You can save and close the file, then execute the doas command from a different user account, and you’ll notice that doas runs as root smoothly. However, if you notice doas repeatedly prompts for the user account password with every execution, let’s address it.

Doas Persist Feature

Doas offers a persist feature that preserves its state after the user authenticates successfully, granting a temporary exemption from password prompts. It’s disabled by default, so to activate it for a user or group, just append the β€œpersist” option after the β€œpermit” statement.

# Persist the state of "linuxtldr" user.
permit persist linuxtldr as root

# Persist the state of users in "sudo" group.
permit persist :sudo as root

In my scenario, I’ve granted root access to all existing users in the sudo group to relieve them from repeatedly entering passwords after each doas execution. I would add the β€œpersist” option in the following manner:

allowing root privileges to group of user in doas

Allow Users to Run Commands Without Password

If you are using any command repeatedly and want to skip entering passwords, you can easily do so for both users and members of a group. For example, the first line below will allow the user β€œlinuxtldr” to run the β€œapt” command without a password as the root user, while the second line will give all users in the β€œsudo” group the ability to run the β€œps” command without a password as the root user.

permit nopass linuxtldr as root cmd apt
permit nopass :sudo as root cmd ps

Output:

allowing users to run command without password as root user

Check the Doas Configuration File

Once you are done editing the doas configuration file, ensure file ownership is assigned to the β€œroot” user and file permissions are set to β€œ0400β€œ, both of which can be done by running:

$ sudo chown -c root:root /etc/doas.conf
$ sudo chmod -c 0400 /etc/doas.conf

Finally, run this command to check the β€œ/etc/doas.conf” file for any syntax errors.

$ sudo doas -C /etc/doas.conf && echo "All good" || echo "There is an error"

Output:

checking doas configuration file

You’ll notice there are no syntax errors, so if you ever decide to completely remove sudo, make sure to verify the syntax when modifying the doas configuration file.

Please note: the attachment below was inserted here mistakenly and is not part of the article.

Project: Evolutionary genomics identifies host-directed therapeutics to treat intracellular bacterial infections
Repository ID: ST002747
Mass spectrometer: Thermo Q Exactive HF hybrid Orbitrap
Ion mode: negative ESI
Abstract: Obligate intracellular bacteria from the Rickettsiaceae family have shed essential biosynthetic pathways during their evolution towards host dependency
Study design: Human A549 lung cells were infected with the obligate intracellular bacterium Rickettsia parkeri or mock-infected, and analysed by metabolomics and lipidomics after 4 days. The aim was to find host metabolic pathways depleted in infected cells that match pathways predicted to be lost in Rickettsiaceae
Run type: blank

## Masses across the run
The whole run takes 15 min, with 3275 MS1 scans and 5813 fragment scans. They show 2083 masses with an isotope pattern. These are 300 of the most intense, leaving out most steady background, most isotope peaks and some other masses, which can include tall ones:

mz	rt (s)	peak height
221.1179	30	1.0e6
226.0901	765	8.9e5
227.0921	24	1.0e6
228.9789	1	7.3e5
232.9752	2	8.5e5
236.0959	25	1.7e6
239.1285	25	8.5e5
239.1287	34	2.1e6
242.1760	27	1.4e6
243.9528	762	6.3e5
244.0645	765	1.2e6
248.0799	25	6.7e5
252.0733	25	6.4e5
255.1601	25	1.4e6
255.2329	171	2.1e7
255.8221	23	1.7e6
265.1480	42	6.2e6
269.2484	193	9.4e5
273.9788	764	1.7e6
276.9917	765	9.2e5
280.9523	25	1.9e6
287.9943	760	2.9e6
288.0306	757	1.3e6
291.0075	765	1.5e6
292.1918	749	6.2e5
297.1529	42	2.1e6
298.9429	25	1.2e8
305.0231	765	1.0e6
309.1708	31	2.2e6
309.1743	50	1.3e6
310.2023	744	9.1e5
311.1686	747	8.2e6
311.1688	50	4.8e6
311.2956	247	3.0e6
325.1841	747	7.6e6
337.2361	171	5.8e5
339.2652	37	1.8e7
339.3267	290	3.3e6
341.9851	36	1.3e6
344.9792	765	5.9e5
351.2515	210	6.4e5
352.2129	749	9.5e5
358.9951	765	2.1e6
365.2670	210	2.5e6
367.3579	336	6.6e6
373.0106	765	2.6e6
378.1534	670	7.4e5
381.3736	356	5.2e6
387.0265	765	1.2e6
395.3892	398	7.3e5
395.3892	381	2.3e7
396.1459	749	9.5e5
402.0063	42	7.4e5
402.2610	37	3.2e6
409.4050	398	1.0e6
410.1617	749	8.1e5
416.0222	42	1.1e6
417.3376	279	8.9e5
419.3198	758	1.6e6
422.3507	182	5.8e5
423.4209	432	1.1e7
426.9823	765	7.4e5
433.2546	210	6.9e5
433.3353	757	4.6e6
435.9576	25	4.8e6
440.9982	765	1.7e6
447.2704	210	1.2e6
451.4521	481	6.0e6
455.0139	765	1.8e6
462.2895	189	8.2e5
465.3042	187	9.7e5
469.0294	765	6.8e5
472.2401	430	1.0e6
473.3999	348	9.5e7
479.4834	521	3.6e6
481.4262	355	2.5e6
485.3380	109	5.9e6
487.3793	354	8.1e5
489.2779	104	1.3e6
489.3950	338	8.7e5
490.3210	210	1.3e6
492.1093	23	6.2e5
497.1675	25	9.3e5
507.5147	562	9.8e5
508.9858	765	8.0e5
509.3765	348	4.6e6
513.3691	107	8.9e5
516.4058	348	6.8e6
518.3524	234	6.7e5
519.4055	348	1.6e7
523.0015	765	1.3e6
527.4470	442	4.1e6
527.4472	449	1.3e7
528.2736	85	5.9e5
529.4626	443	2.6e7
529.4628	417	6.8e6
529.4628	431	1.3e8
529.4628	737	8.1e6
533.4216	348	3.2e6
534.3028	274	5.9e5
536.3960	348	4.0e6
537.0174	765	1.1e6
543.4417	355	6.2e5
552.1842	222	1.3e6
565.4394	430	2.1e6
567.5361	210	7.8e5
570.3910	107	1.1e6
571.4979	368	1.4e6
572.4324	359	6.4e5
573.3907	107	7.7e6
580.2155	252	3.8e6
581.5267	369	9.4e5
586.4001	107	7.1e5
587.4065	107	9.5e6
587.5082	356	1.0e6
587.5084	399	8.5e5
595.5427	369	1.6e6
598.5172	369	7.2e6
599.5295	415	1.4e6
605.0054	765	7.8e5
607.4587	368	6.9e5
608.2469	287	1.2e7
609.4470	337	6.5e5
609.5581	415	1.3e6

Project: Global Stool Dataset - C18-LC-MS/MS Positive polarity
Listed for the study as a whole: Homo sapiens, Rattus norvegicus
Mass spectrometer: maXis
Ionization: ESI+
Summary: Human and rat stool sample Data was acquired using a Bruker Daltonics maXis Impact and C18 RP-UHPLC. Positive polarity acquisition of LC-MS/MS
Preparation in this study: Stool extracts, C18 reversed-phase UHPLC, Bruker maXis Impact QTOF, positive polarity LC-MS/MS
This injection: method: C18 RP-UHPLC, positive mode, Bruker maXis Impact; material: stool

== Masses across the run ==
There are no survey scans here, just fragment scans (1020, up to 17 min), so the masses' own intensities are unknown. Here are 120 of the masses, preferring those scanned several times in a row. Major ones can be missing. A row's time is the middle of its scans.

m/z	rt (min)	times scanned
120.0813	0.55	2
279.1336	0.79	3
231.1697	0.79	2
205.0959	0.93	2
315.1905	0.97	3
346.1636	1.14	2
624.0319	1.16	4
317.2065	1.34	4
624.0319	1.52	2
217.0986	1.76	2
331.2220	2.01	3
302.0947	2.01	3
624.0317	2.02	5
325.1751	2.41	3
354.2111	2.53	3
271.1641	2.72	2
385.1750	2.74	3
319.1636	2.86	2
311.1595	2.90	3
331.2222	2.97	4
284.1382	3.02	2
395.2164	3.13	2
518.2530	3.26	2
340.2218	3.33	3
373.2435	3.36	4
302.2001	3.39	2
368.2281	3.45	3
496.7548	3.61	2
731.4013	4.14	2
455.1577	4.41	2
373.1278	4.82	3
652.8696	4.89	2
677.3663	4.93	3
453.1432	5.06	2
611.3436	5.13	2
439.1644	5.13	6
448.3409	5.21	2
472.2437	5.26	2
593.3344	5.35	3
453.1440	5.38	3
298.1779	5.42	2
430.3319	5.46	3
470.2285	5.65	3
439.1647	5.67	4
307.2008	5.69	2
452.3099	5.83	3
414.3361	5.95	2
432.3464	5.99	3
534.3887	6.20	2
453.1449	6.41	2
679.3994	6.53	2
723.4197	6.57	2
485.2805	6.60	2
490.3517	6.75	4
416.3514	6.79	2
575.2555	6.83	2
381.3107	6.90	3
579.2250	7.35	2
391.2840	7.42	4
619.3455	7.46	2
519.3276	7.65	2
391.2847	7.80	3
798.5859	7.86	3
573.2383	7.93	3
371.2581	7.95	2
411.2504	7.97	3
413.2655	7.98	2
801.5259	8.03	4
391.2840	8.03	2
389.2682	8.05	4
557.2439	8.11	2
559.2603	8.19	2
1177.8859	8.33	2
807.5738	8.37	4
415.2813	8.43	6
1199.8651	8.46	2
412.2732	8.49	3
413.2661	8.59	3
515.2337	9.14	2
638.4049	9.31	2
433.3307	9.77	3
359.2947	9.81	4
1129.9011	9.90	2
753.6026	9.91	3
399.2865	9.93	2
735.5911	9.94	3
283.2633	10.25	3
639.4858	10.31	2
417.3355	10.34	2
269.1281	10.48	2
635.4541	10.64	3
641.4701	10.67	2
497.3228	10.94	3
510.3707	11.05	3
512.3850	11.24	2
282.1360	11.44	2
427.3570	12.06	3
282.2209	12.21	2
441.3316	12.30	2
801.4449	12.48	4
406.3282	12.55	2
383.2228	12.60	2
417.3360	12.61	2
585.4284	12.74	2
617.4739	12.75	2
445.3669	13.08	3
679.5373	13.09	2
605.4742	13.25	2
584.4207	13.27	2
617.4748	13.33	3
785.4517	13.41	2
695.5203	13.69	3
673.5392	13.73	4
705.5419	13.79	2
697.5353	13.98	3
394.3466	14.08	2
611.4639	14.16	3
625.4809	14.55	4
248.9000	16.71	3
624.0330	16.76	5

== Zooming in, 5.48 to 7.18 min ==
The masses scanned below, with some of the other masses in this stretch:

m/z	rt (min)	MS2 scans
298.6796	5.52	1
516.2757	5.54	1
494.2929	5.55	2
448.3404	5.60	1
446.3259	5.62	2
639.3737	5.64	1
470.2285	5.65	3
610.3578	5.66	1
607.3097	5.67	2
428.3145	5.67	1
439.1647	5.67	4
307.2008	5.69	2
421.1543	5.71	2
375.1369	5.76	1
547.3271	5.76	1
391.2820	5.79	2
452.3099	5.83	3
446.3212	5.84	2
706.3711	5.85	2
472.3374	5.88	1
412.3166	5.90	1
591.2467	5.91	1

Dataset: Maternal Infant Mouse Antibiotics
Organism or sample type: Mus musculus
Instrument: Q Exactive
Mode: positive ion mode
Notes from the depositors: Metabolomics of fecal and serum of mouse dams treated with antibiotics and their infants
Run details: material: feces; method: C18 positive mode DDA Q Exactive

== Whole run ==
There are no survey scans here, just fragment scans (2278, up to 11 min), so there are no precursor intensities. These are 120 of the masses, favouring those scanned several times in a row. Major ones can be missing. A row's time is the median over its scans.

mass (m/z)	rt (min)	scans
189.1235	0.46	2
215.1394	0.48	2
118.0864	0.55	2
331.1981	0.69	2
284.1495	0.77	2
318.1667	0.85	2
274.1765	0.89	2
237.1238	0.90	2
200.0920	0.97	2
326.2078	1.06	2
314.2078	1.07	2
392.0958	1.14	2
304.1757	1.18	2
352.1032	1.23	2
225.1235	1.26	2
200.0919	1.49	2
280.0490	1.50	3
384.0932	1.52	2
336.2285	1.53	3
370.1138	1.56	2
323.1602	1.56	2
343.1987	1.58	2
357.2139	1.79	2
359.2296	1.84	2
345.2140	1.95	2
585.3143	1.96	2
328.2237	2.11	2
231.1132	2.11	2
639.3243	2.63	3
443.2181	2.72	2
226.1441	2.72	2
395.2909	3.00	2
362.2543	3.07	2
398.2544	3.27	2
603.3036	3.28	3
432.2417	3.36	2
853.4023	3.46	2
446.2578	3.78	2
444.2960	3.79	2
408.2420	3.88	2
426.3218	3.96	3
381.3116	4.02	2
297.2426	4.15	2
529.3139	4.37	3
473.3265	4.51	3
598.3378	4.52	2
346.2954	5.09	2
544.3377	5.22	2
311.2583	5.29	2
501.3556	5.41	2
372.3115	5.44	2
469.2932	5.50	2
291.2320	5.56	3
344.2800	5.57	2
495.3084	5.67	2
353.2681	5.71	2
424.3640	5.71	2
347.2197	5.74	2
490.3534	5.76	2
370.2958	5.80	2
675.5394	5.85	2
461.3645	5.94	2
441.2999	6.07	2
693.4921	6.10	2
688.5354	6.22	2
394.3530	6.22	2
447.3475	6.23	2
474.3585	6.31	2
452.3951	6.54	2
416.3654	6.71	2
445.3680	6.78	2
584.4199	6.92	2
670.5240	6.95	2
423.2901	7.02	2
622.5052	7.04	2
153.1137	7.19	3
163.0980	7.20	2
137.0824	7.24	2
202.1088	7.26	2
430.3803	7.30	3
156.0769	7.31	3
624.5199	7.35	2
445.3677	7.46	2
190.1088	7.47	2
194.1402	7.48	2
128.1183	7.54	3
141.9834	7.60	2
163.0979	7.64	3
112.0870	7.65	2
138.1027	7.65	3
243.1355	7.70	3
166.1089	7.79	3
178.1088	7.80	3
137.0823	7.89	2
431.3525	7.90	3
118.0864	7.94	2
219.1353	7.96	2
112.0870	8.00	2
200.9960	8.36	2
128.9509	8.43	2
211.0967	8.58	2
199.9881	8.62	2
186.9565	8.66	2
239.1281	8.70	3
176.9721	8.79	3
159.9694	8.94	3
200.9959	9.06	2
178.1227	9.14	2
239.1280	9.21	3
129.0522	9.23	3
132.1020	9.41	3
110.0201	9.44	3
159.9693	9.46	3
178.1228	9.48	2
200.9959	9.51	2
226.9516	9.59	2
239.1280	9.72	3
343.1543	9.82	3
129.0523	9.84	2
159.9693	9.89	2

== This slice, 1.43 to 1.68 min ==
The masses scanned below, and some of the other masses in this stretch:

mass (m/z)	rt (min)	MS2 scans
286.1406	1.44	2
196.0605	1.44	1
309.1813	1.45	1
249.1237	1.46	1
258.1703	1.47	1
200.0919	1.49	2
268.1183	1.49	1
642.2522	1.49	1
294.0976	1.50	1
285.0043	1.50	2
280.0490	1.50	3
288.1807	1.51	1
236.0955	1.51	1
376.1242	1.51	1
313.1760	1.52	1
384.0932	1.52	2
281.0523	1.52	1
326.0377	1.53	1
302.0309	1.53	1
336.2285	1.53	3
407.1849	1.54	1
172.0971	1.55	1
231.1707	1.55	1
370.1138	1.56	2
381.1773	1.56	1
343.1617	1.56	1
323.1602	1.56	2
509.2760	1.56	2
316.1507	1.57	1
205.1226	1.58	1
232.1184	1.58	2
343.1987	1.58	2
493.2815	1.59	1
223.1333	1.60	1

Smooth Transition from Sudo to Doas

It is quite possible that you still unconsciously use the sudo command as a habit, which you can break by creating a β€œsudo” alias for the β€œdoas” command. Don’t worry about compatibility, as β€œdoas” are almost compatible with β€œsudoβ€œ.

So, to create the alias, modify your shell configuration file (β€œ~/.bashrc” for bash) and add the following line at the end.

alias sudo='doas'
alias sudoedit='doas rnano'

Once finished, save and close the file; now, when you use the β€œsudo” command, it will be executed as the β€œdoas” command.

Bash Tab Completion

To allow Bash to treat arguments as separate commands (and use the tab completion settings of other commands), add the following line to your β€œ~/.bashrc” configuration file.

complete -cf doas

Save and close the file, then type a few initials of any command and press β€œTab” to display the list of suggested commands.

autocompletion in doas

Doas Command Examples

The primary use of the doas command involves running a command as a root user. However, there are additional ways of using doas, like executing a command as another user can do in this way.

$ doas -u user command

To launch the default shell as root, you can use:

$ doas -s

To make the password forget even after issuing it, you can use:

$ doas -L

After executing the above command, running another will prompt you to re-enter the user account password, which is beneficial when someone requests immediate access to your system.

Final Word

Doas is an amazing tool with plenty more configuration options not covered in this article. I aim to cover them in future articles, so stay tuned! If you have an immediate need for a specific use case, please let us know in the comment section.

Till then, peace!